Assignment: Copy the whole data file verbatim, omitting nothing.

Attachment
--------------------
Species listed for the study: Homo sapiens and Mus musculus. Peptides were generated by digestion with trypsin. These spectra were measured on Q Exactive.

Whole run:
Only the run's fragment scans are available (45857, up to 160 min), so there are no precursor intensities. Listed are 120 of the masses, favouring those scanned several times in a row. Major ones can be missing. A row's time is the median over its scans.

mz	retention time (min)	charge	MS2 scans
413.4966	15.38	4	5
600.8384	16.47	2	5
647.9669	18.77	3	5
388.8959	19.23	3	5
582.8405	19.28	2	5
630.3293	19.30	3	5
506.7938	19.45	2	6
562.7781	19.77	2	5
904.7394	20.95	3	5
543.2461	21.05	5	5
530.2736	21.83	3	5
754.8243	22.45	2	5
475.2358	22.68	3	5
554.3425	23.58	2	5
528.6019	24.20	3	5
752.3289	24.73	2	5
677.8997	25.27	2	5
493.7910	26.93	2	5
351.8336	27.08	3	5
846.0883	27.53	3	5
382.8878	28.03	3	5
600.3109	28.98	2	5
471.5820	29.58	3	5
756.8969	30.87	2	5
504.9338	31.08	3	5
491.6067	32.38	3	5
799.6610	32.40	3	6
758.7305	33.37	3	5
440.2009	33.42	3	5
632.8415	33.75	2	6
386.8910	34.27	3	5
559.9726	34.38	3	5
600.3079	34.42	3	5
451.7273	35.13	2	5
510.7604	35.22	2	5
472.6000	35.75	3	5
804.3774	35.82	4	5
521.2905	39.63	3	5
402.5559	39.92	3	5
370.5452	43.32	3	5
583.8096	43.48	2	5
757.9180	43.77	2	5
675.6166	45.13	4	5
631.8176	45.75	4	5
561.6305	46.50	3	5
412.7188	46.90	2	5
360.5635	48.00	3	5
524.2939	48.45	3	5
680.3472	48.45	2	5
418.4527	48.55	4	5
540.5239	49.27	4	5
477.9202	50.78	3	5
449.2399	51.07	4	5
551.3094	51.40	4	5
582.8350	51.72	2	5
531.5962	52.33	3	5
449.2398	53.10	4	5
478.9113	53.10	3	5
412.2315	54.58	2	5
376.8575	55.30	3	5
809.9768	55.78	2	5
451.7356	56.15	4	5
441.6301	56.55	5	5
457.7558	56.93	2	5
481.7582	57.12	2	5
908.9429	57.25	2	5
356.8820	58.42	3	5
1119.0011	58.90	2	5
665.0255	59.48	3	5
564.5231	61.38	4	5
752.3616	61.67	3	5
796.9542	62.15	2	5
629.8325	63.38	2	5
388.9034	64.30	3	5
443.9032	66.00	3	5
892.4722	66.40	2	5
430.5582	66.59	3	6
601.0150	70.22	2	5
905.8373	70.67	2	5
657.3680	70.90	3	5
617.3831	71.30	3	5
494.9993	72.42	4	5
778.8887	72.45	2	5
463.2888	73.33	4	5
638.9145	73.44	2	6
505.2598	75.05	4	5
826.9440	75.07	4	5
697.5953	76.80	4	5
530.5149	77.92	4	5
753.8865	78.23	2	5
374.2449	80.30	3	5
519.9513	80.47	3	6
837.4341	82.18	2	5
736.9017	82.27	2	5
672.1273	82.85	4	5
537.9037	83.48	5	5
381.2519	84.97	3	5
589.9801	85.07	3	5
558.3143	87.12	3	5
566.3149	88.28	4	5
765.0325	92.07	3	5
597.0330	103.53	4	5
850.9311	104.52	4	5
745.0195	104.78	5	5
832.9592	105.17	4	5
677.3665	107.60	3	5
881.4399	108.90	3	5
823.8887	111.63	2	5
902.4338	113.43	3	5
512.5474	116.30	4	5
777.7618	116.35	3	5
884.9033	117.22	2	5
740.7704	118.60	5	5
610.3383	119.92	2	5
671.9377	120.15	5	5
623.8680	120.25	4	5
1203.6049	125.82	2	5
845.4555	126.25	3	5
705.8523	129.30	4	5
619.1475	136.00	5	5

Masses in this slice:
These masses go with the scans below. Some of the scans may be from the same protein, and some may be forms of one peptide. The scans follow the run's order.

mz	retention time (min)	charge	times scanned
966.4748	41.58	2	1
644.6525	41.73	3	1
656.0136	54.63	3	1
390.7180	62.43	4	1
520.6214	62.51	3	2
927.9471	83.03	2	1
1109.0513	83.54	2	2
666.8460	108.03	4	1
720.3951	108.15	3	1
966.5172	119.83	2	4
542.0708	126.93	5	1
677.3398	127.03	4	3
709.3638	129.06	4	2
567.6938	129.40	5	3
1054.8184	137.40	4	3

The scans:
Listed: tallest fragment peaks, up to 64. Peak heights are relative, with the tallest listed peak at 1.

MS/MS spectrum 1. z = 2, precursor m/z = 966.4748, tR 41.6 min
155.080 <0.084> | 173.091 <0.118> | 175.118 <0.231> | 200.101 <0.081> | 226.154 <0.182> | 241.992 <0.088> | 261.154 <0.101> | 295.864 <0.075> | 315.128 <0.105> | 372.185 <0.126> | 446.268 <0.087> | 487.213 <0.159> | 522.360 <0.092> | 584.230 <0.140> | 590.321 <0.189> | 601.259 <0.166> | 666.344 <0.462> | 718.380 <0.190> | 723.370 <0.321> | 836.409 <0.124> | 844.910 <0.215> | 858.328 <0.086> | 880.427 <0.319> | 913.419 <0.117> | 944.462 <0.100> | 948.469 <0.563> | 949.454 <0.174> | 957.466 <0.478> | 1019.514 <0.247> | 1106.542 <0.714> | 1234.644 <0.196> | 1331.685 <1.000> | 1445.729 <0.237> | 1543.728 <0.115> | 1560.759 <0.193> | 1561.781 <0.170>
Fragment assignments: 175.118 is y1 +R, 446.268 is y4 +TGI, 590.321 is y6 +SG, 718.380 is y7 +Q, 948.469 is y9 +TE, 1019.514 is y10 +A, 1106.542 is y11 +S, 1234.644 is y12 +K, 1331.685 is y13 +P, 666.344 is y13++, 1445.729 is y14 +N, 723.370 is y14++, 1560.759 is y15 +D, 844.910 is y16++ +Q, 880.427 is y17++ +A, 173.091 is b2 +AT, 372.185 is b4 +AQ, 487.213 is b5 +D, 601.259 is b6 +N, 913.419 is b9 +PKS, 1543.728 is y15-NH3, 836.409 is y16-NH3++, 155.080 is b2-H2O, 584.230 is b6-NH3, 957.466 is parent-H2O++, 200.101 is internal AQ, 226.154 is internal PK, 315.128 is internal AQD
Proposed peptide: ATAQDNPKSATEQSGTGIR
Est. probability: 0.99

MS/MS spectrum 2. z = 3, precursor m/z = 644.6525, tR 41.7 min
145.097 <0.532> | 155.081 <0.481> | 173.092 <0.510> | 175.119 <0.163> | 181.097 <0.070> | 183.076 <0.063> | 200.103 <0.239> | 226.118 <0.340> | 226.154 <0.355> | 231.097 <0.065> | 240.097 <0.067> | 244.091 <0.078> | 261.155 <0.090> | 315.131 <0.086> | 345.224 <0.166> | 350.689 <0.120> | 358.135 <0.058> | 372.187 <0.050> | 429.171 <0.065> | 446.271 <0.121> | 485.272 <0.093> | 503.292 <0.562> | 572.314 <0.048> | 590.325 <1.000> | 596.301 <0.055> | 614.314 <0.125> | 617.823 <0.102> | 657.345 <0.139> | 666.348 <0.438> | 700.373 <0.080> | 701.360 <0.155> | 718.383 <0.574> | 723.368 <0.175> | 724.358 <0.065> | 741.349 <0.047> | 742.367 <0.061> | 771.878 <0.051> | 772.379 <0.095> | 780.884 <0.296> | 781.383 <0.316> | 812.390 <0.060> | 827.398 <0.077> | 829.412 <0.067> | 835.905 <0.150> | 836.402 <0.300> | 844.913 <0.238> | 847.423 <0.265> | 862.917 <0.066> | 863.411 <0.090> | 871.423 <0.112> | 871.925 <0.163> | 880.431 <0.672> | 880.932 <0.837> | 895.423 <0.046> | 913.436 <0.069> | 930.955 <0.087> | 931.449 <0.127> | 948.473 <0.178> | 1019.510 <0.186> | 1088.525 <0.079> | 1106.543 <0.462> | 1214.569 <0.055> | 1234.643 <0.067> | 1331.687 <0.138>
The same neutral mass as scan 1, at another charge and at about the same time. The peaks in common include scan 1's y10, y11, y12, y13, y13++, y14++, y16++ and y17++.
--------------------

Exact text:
Species listed for the study: Homo sapiens and Mus musculus. Peptides were generated by digestion with trypsin. These spectra were measured on Q Exactive.

Whole run:
Only the run's fragment scans are available (45857, up to 160 min), so there are no precursor intensities. Listed are 120 of the masses, favouring those scanned several times in a row. Major ones can be missing. A row's time is the median over its scans.

mz	retention time (min)	charge	MS2 scans
413.4966	15.38	4	5
600.8384	16.47	2	5
647.9669	18.77	3	5
388.8959	19.23	3	5
582.8405	19.28	2	5
630.3293	19.30	3	5
506.7938	19.45	2	6
562.7781	19.77	2	5
904.7394	20.95	3	5
543.2461	21.05	5	5
530.2736	21.83	3	5
754.8243	22.45	2	5
475.2358	22.68	3	5
554.3425	23.58	2	5
528.6019	24.20	3	5
752.3289	24.73	2	5
677.8997	25.27	2	5
493.7910	26.93	2	5
351.8336	27.08	3	5
846.0883	27.53	3	5
382.8878	28.03	3	5
600.3109	28.98	2	5
471.5820	29.58	3	5
756.8969	30.87	2	5
504.9338	31.08	3	5
491.6067	32.38	3	5
799.6610	32.40	3	6
758.7305	33.37	3	5
440.2009	33.42	3	5
632.8415	33.75	2	6
386.8910	34.27	3	5
559.9726	34.38	3	5
600.3079	34.42	3	5
451.7273	35.13	2	5
510.7604	35.22	2	5
472.6000	35.75	3	5
804.3774	35.82	4	5
521.2905	39.63	3	5
402.5559	39.92	3	5
370.5452	43.32	3	5
583.8096	43.48	2	5
757.9180	43.77	2	5
675.6166	45.13	4	5
631.8176	45.75	4	5
561.6305	46.50	3	5
412.7188	46.90	2	5
360.5635	48.00	3	5
524.2939	48.45	3	5
680.3472	48.45	2	5
418.4527	48.55	4	5
540.5239	49.27	4	5
477.9202	50.78	3	5
449.2399	51.07	4	5
551.3094	51.40	4	5
582.8350	51.72	2	5
531.5962	52.33	3	5
449.2398	53.10	4	5
478.9113	53.10	3	5
412.2315	54.58	2	5
376.8575	55.30	3	5
809.9768	55.78	2	5
451.7356	56.15	4	5
441.6301	56.55	5	5
457.7558	56.93	2	5
481.7582	57.12	2	5
908.9429	57.25	2	5
356.8820	58.42	3	5
1119.0011	58.90	2	5
665.0255	59.48	3	5
564.5231	61.38	4	5
752.3616	61.67	3	5
796.9542	62.15	2	5
629.8325	63.38	2	5
388.9034	64.30	3	5
443.9032	66.00	3	5
892.4722	66.40	2	5
430.5582	66.59	3	6
601.0150	70.22	2	5
905.8373	70.67	2	5
657.3680	70.90	3	5
617.3831	71.30	3	5
494.9993	72.42	4	5
778.8887	72.45	2	5
463.2888	73.33	4	5
638.9145	73.44	2	6
505.2598	75.05	4	5
826.9440	75.07	4	5
697.5953	76.80	4	5
530.5149	77.92	4	5
753.8865	78.23	2	5
374.2449	80.30	3	5
519.9513	80.47	3	6
837.4341	82.18	2	5
736.9017	82.27	2	5
672.1273	82.85	4	5
537.9037	83.48	5	5
381.2519	84.97	3	5
589.9801	85.07	3	5
558.3143	87.12	3	5
566.3149	88.28	4	5
765.0325	92.07	3	5
597.0330	103.53	4	5
850.9311	104.52	4	5
745.0195	104.78	5	5
832.9592	105.17	4	5
677.3665	107.60	3	5
881.4399	108.90	3	5
823.8887	111.63	2	5
902.4338	113.43	3	5
512.5474	116.30	4	5
777.7618	116.35	3	5
884.9033	117.22	2	5
740.7704	118.60	5	5
610.3383	119.92	2	5
671.9377	120.15	5	5
623.8680	120.25	4	5
1203.6049	125.82	2	5
845.4555	126.25	3	5
705.8523	129.30	4	5
619.1475	136.00	5	5

Masses in this slice:
These masses go with the scans below. Some of the scans may be from the same protein, and some may be forms of one peptide. The scans follow the run's order.

mz	retention time (min)	charge	times scanned
966.4748	41.58	2	1
644.6525	41.73	3	1
656.0136	54.63	3	1
390.7180	62.43	4	1
520.6214	62.51	3	2
927.9471	83.03	2	1
1109.0513	83.54	2	2
666.8460	108.03	4	1
720.3951	108.15	3	1
966.5172	119.83	2	4
542.0708	126.93	5	1
677.3398	127.03	4	3
709.3638	129.06	4	2
567.6938	129.40	5	3
1054.8184	137.40	4	3

The scans:
Listed: tallest fragment peaks, up to 64. Peak heights are relative, with the tallest listed peak at 1.

MS/MS spectrum 1. z = 2, precursor m/z = 966.4748, tR 41.6 min
155.080 <0.084> | 173.091 <0.118> | 175.118 <0.231> | 200.101 <0.081> | 226.154 <0.182> | 241.992 <0.088> | 261.154 <0.101> | 295.864 <0.075> | 315.128 <0.105> | 372.185 <0.126> | 446.268 <0.087> | 487.213 <0.159> | 522.360 <0.092> | 584.230 <0.140> | 590.321 <0.189> | 601.259 <0.166> | 666.344 <0.462> | 718.380 <0.190> | 723.370 <0.321> | 836.409 <0.124> | 844.910 <0.215> | 858.328 <0.086> | 880.427 <0.319> | 913.419 <0.117> | 944.462 <0.100> | 948.469 <0.563> | 949.454 <0.174> | 957.466 <0.478> | 1019.514 <0.247> | 1106.542 <0.714> | 1234.644 <0.196> | 1331.685 <1.000> | 1445.729 <0.237> | 1543.728 <0.115> | 1560.759 <0.193> | 1561.781 <0.170>
Fragment assignments: 175.118 is y1 +R, 446.268 is y4 +TGI, 590.321 is y6 +SG, 718.380 is y7 +Q, 948.469 is y9 +TE, 1019.514 is y10 +A, 1106.542 is y11 +S, 1234.644 is y12 +K, 1331.685 is y13 +P, 666.344 is y13++, 1445.729 is y14 +N, 723.370 is y14++, 1560.759 is y15 +D, 844.910 is y16++ +Q, 880.427 is y17++ +A, 173.091 is b2 +AT, 372.185 is b4 +AQ, 487.213 is b5 +D, 601.259 is b6 +N, 913.419 is b9 +PKS, 1543.728 is y15-NH3, 836.409 is y16-NH3++, 155.080 is b2-H2O, 584.230 is b6-NH3, 957.466 is parent-H2O++, 200.101 is internal AQ, 226.154 is internal PK, 315.128 is internal AQD
Proposed peptide: ATAQDNPKSATEQSGTGIR
Est. probability: 0.99

MS/MS spectrum 2. z = 3, precursor m/z = 644.6525, tR 41.7 min
145.097 <0.532> | 155.081 <0.481> | 173.092 <0.510> | 175.119 <0.163> | 181.097 <0.070> | 183.076 <0.063> | 200.103 <0.239> | 226.118 <0.340> | 226.154 <0.355> | 231.097 <0.065> | 240.097 <0.067> | 244.091 <0.078> | 261.155 <0.090> | 315.131 <0.086> | 345.224 <0.166> | 350.689 <0.120> | 358.135 <0.058> | 372.187 <0.050> | 429.171 <0.065> | 446.271 <0.121> | 485.272 <0.093> | 503.292 <0.562> | 572.314 <0.048> | 590.325 <1.000> | 596.301 <0.055> | 614.314 <0.125> | 617.823 <0.102> | 657.345 <0.139> | 666.348 <0.438> | 700.373 <0.080> | 701.360 <0.155> | 718.383 <0.574> | 723.368 <0.175> | 724.358 <0.065> | 741.349 <0.047> | 742.367 <0.061> | 771.878 <0.051> | 772.379 <0.095> | 780.884 <0.296> | 781.383 <0.316> | 812.390 <0.060> | 827.398 <0.077> | 829.412 <0.067> | 835.905 <0.150> | 836.402 <0.300> | 844.913 <0.238> | 847.423 <0.265> | 862.917 <0.066> | 863.411 <0.090> | 871.423 <0.112> | 871.925 <0.163> | 880.431 <0.672> | 880.932 <0.837> | 895.423 <0.046> | 913.436 <0.069> | 930.955 <0.087> | 931.449 <0.127> | 948.473 <0.178> | 1019.510 <0.186> | 1088.525 <0.079> | 1106.543 <0.462> | 1214.569 <0.055> | 1234.643 <0.067> | 1331.687 <0.138>
The same neutral mass as scan 1, at another charge and at about the same time. The peaks in common include scan 1's y10, y11, y12, y13, y13++, y14++, y16++ and y17++.